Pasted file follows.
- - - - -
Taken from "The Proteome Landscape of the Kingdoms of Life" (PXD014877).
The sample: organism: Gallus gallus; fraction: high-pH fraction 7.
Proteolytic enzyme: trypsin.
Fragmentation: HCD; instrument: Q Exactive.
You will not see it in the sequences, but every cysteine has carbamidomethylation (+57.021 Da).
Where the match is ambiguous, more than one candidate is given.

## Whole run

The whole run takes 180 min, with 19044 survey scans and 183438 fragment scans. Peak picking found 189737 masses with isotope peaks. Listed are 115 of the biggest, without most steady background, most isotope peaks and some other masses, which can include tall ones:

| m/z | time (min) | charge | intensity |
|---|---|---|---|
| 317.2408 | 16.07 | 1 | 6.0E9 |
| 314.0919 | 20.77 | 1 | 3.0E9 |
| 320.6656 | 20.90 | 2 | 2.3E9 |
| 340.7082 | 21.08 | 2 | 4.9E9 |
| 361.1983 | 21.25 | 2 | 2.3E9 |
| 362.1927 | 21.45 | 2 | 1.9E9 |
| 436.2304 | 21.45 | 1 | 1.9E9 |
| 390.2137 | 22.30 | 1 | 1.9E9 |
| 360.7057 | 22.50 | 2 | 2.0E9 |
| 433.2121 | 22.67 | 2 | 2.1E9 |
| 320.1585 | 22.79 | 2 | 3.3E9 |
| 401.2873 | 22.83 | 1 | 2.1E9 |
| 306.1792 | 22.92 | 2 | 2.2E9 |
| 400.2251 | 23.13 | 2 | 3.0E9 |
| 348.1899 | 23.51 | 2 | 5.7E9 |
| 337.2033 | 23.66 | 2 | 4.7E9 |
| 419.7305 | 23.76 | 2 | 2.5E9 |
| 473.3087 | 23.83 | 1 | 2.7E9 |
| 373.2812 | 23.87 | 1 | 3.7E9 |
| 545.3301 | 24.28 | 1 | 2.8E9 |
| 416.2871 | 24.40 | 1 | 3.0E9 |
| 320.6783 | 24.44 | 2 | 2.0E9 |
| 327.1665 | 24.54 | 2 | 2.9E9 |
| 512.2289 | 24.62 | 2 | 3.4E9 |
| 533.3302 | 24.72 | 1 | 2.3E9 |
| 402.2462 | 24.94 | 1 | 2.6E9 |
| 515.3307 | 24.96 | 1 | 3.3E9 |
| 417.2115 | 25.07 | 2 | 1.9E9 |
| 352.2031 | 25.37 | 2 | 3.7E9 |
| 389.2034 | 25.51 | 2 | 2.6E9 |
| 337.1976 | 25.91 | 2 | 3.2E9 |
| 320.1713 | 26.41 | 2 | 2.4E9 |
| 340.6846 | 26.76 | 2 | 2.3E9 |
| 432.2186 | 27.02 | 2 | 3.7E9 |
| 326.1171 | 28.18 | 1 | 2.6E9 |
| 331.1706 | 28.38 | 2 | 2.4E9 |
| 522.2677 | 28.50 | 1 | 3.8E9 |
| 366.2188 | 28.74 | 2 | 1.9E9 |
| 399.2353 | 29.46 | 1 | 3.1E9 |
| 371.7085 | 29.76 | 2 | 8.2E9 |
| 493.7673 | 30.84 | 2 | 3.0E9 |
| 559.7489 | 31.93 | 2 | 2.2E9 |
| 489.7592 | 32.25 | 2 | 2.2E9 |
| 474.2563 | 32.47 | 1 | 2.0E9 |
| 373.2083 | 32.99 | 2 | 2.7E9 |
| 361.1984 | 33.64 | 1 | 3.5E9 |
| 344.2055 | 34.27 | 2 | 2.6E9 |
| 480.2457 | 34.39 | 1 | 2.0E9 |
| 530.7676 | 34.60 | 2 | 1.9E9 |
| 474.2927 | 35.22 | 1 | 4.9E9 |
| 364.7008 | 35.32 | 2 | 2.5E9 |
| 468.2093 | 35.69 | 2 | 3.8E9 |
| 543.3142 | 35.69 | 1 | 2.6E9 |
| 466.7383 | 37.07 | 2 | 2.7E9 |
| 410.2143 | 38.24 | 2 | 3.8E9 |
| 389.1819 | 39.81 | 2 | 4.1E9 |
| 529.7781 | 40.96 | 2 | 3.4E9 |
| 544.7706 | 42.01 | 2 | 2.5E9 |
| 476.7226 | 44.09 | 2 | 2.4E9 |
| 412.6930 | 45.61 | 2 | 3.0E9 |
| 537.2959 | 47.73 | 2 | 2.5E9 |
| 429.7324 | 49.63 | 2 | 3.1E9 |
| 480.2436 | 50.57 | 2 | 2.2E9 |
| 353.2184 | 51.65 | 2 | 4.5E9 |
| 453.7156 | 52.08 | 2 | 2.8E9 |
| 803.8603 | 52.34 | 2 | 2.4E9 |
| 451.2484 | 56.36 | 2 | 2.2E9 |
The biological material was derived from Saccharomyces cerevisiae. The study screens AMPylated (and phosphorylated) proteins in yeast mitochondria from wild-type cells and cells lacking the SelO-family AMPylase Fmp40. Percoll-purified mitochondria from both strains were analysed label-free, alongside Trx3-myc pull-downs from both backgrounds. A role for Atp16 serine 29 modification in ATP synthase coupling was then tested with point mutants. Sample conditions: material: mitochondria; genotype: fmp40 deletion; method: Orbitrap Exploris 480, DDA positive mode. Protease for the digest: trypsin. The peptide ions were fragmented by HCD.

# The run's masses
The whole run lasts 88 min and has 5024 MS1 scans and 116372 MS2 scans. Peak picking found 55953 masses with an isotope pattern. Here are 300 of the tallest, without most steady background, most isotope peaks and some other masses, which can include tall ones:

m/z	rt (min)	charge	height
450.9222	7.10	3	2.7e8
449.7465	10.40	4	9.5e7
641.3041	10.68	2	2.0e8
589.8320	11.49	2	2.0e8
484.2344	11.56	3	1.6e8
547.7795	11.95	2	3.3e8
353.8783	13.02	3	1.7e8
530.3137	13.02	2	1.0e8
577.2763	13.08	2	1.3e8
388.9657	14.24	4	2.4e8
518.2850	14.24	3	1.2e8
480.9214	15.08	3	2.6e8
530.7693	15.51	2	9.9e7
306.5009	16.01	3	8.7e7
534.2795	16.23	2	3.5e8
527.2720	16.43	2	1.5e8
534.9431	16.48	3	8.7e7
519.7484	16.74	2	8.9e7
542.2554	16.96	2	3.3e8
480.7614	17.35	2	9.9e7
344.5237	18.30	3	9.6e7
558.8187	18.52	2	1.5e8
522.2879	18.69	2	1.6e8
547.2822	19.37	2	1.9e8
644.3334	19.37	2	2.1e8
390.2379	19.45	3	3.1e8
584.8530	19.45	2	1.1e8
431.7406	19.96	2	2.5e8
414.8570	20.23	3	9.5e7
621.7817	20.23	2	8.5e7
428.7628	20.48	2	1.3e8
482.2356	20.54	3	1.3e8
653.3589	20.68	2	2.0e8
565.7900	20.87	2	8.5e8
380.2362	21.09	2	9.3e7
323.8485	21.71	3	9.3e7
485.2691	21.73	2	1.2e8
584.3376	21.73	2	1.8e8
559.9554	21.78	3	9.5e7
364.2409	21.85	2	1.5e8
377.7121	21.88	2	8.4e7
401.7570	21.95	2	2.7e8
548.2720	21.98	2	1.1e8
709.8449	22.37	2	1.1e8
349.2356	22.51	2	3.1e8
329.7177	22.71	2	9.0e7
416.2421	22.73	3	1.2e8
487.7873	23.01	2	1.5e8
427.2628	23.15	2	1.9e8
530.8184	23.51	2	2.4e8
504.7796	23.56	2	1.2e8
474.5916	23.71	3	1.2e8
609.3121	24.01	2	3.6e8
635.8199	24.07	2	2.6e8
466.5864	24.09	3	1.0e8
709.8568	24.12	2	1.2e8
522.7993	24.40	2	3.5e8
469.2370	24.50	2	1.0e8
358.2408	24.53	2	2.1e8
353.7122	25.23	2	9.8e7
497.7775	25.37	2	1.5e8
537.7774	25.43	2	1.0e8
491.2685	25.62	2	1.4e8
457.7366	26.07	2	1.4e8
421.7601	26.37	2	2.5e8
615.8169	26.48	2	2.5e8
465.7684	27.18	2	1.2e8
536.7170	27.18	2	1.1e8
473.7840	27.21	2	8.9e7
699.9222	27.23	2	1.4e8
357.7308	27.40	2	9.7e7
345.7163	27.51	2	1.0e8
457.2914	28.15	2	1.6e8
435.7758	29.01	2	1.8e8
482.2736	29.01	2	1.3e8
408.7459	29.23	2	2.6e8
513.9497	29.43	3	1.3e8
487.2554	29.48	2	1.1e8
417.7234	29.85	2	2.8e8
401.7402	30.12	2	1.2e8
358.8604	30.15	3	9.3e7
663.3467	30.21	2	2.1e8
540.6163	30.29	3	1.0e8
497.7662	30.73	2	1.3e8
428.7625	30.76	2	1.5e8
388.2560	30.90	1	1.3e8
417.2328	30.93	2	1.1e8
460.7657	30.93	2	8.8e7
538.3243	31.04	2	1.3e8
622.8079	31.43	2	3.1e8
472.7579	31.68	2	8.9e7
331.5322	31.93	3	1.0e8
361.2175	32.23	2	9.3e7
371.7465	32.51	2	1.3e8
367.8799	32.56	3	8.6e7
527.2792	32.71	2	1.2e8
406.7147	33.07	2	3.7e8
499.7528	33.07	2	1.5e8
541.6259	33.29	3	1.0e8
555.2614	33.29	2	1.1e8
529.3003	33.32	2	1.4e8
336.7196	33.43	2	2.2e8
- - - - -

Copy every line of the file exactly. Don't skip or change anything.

Taken from "The Proteome Landscape of the Kingdoms of Life" (PXD014877).
The sample: organism: Gallus gallus; fraction: high-pH fraction 7.
Proteolytic enzyme: trypsin.
Fragmentation: HCD; instrument: Q Exactive.
You will not see it in the sequences, but every cysteine has carbamidomethylation (+57.021 Da).
Where the match is ambiguous, more than one candidate is given.

## Whole run

The whole run takes 180 min, with 19044 survey scans and 183438 fragment scans. Peak picking found 189737 masses with isotope peaks. Listed are 115 of the biggest, without most steady background, most isotope peaks and some other masses, which can include tall ones:

| m/z | time (min) | charge | intensity |
|---|---|---|---|
| 317.2408 | 16.07 | 1 | 6.0E9 |
| 314.0919 | 20.77 | 1 | 3.0E9 |
| 320.6656 | 20.90 | 2 | 2.3E9 |
| 340.7082 | 21.08 | 2 | 4.9E9 |
| 361.1983 | 21.25 | 2 | 2.3E9 |
| 362.1927 | 21.45 | 2 | 1.9E9 |
| 436.2304 | 21.45 | 1 | 1.9E9 |
| 390.2137 | 22.30 | 1 | 1.9E9 |
| 360.7057 | 22.50 | 2 | 2.0E9 |
| 433.2121 | 22.67 | 2 | 2.1E9 |
| 320.1585 | 22.79 | 2 | 3.3E9 |
| 401.2873 | 22.83 | 1 | 2.1E9 |
| 306.1792 | 22.92 | 2 | 2.2E9 |
| 400.2251 | 23.13 | 2 | 3.0E9 |
| 348.1899 | 23.51 | 2 | 5.7E9 |
| 337.2033 | 23.66 | 2 | 4.7E9 |
| 419.7305 | 23.76 | 2 | 2.5E9 |
| 473.3087 | 23.83 | 1 | 2.7E9 |
| 373.2812 | 23.87 | 1 | 3.7E9 |
| 545.3301 | 24.28 | 1 | 2.8E9 |
| 416.2871 | 24.40 | 1 | 3.0E9 |
| 320.6783 | 24.44 | 2 | 2.0E9 |
| 327.1665 | 24.54 | 2 | 2.9E9 |
| 512.2289 | 24.62 | 2 | 3.4E9 |
| 533.3302 | 24.72 | 1 | 2.3E9 |
| 402.2462 | 24.94 | 1 | 2.6E9 |
| 515.3307 | 24.96 | 1 | 3.3E9 |
| 417.2115 | 25.07 | 2 | 1.9E9 |
| 352.2031 | 25.37 | 2 | 3.7E9 |
| 389.2034 | 25.51 | 2 | 2.6E9 |
| 337.1976 | 25.91 | 2 | 3.2E9 |
| 320.1713 | 26.41 | 2 | 2.4E9 |
| 340.6846 | 26.76 | 2 | 2.3E9 |
| 432.2186 | 27.02 | 2 | 3.7E9 |
| 326.1171 | 28.18 | 1 | 2.6E9 |
| 331.1706 | 28.38 | 2 | 2.4E9 |
| 522.2677 | 28.50 | 1 | 3.8E9 |
| 366.2188 | 28.74 | 2 | 1.9E9 |
| 399.2353 | 29.46 | 1 | 3.1E9 |
| 371.7085 | 29.76 | 2 | 8.2E9 |
| 493.7673 | 30.84 | 2 | 3.0E9 |
| 559.7489 | 31.93 | 2 | 2.2E9 |
| 489.7592 | 32.25 | 2 | 2.2E9 |
| 474.2563 | 32.47 | 1 | 2.0E9 |
| 373.2083 | 32.99 | 2 | 2.7E9 |
| 361.1984 | 33.64 | 1 | 3.5E9 |
| 344.2055 | 34.27 | 2 | 2.6E9 |
| 480.2457 | 34.39 | 1 | 2.0E9 |
| 530.7676 | 34.60 | 2 | 1.9E9 |
| 474.2927 | 35.22 | 1 | 4.9E9 |
| 364.7008 | 35.32 | 2 | 2.5E9 |
| 468.2093 | 35.69 | 2 | 3.8E9 |
| 543.3142 | 35.69 | 1 | 2.6E9 |
| 466.7383 | 37.07 | 2 | 2.7E9 |
| 410.2143 | 38.24 | 2 | 3.8E9 |
| 389.1819 | 39.81 | 2 | 4.1E9 |
| 529.7781 | 40.96 | 2 | 3.4E9 |
| 544.7706 | 42.01 | 2 | 2.5E9 |
| 476.7226 | 44.09 | 2 | 2.4E9 |
| 412.6930 | 45.61 | 2 | 3.0E9 |
| 537.2959 | 47.73 | 2 | 2.5E9 |
| 429.7324 | 49.63 | 2 | 3.1E9 |
| 480.2436 | 50.57 | 2 | 2.2E9 |
| 353.2184 | 51.65 | 2 | 4.5E9 |
| 453.7156 | 52.08 | 2 | 2.8E9 |
| 803.8603 | 52.34 | 2 | 2.4E9 |
| 451.2484 | 56.36 | 2 | 2.2E9 |
The biological material was derived from Saccharomyces cerevisiae. The study screens AMPylated (and phosphorylated) proteins in yeast mitochondria from wild-type cells and cells lacking the SelO-family AMPylase Fmp40. Percoll-purified mitochondria from both strains were analysed label-free, alongside Trx3-myc pull-downs from both backgrounds. A role for Atp16 serine 29 modification in ATP synthase coupling was then tested with point mutants. Sample conditions: material: mitochondria; genotype: fmp40 deletion; method: Orbitrap Exploris 480, DDA positive mode. Protease for the digest: trypsin. The peptide ions were fragmented by HCD.

# The run's masses
The whole run lasts 88 min and has 5024 MS1 scans and 116372 MS2 scans. Peak picking found 55953 masses with an isotope pattern. Here are 300 of the tallest, without most steady background, most isotope peaks and some other masses, which can include tall ones:

m/z	rt (min)	charge	height
450.9222	7.10	3	2.7e8
449.7465	10.40	4	9.5e7
641.3041	10.68	2	2.0e8
589.8320	11.49	2	2.0e8
484.2344	11.56	3	1.6e8
547.7795	11.95	2	3.3e8
353.8783	13.02	3	1.7e8
530.3137	13.02	2	1.0e8
577.2763	13.08	2	1.3e8
388.9657	14.24	4	2.4e8
518.2850	14.24	3	1.2e8
480.9214	15.08	3	2.6e8
530.7693	15.51	2	9.9e7
306.5009	16.01	3	8.7e7
534.2795	16.23	2	3.5e8
527.2720	16.43	2	1.5e8
534.9431	16.48	3	8.7e7
519.7484	16.74	2	8.9e7
542.2554	16.96	2	3.3e8
480.7614	17.35	2	9.9e7
344.5237	18.30	3	9.6e7
558.8187	18.52	2	1.5e8
522.2879	18.69	2	1.6e8
547.2822	19.37	2	1.9e8
644.3334	19.37	2	2.1e8
390.2379	19.45	3	3.1e8
584.8530	19.45	2	1.1e8
431.7406	19.96	2	2.5e8
414.8570	20.23	3	9.5e7
621.7817	20.23	2	8.5e7
428.7628	20.48	2	1.3e8
482.2356	20.54	3	1.3e8
653.3589	20.68	2	2.0e8
565.7900	20.87	2	8.5e8
380.2362	21.09	2	9.3e7
323.8485	21.71	3	9.3e7
485.2691	21.73	2	1.2e8
584.3376	21.73	2	1.8e8
559.9554	21.78	3	9.5e7
364.2409	21.85	2	1.5e8
377.7121	21.88	2	8.4e7
401.7570	21.95	2	2.7e8
548.2720	21.98	2	1.1e8
709.8449	22.37	2	1.1e8
349.2356	22.51	2	3.1e8
329.7177	22.71	2	9.0e7
416.2421	22.73	3	1.2e8
487.7873	23.01	2	1.5e8
427.2628	23.15	2	1.9e8
530.8184	23.51	2	2.4e8
504.7796	23.56	2	1.2e8
474.5916	23.71	3	1.2e8
609.3121	24.01	2	3.6e8
635.8199	24.07	2	2.6e8
466.5864	24.09	3	1.0e8
709.8568	24.12	2	1.2e8
522.7993	24.40	2	3.5e8
469.2370	24.50	2	1.0e8
358.2408	24.53	2	2.1e8
353.7122	25.23	2	9.8e7
497.7775	25.37	2	1.5e8
537.7774	25.43	2	1.0e8
491.2685	25.62	2	1.4e8
457.7366	26.07	2	1.4e8
421.7601	26.37	2	2.5e8
615.8169	26.48	2	2.5e8
465.7684	27.18	2	1.2e8
536.7170	27.18	2	1.1e8
473.7840	27.21	2	8.9e7
699.9222	27.23	2	1.4e8
357.7308	27.40	2	9.7e7
345.7163	27.51	2	1.0e8
457.2914	28.15	2	1.6e8
435.7758	29.01	2	1.8e8
482.2736	29.01	2	1.3e8
408.7459	29.23	2	2.6e8
513.9497	29.43	3	1.3e8
487.2554	29.48	2	1.1e8
417.7234	29.85	2	2.8e8
401.7402	30.12	2	1.2e8
358.8604	30.15	3	9.3e7
663.3467	30.21	2	2.1e8
540.6163	30.29	3	1.0e8
497.7662	30.73	2	1.3e8
428.7625	30.76	2	1.5e8
388.2560	30.90	1	1.3e8
417.2328	30.93	2	1.1e8
460.7657	30.93	2	8.8e7
538.3243	31.04	2	1.3e8
622.8079	31.43	2	3.1e8
472.7579	31.68	2	8.9e7
331.5322	31.93	3	1.0e8
361.2175	32.23	2	9.3e7
371.7465	32.51	2	1.3e8
367.8799	32.56	3	8.6e7
527.2792	32.71	2	1.2e8
406.7147	33.07	2	3.7e8
499.7528	33.07	2	1.5e8
541.6259	33.29	3	1.0e8
555.2614	33.29	2	1.1e8
529.3003	33.32	2	1.4e8
336.7196	33.43	2	2.2e8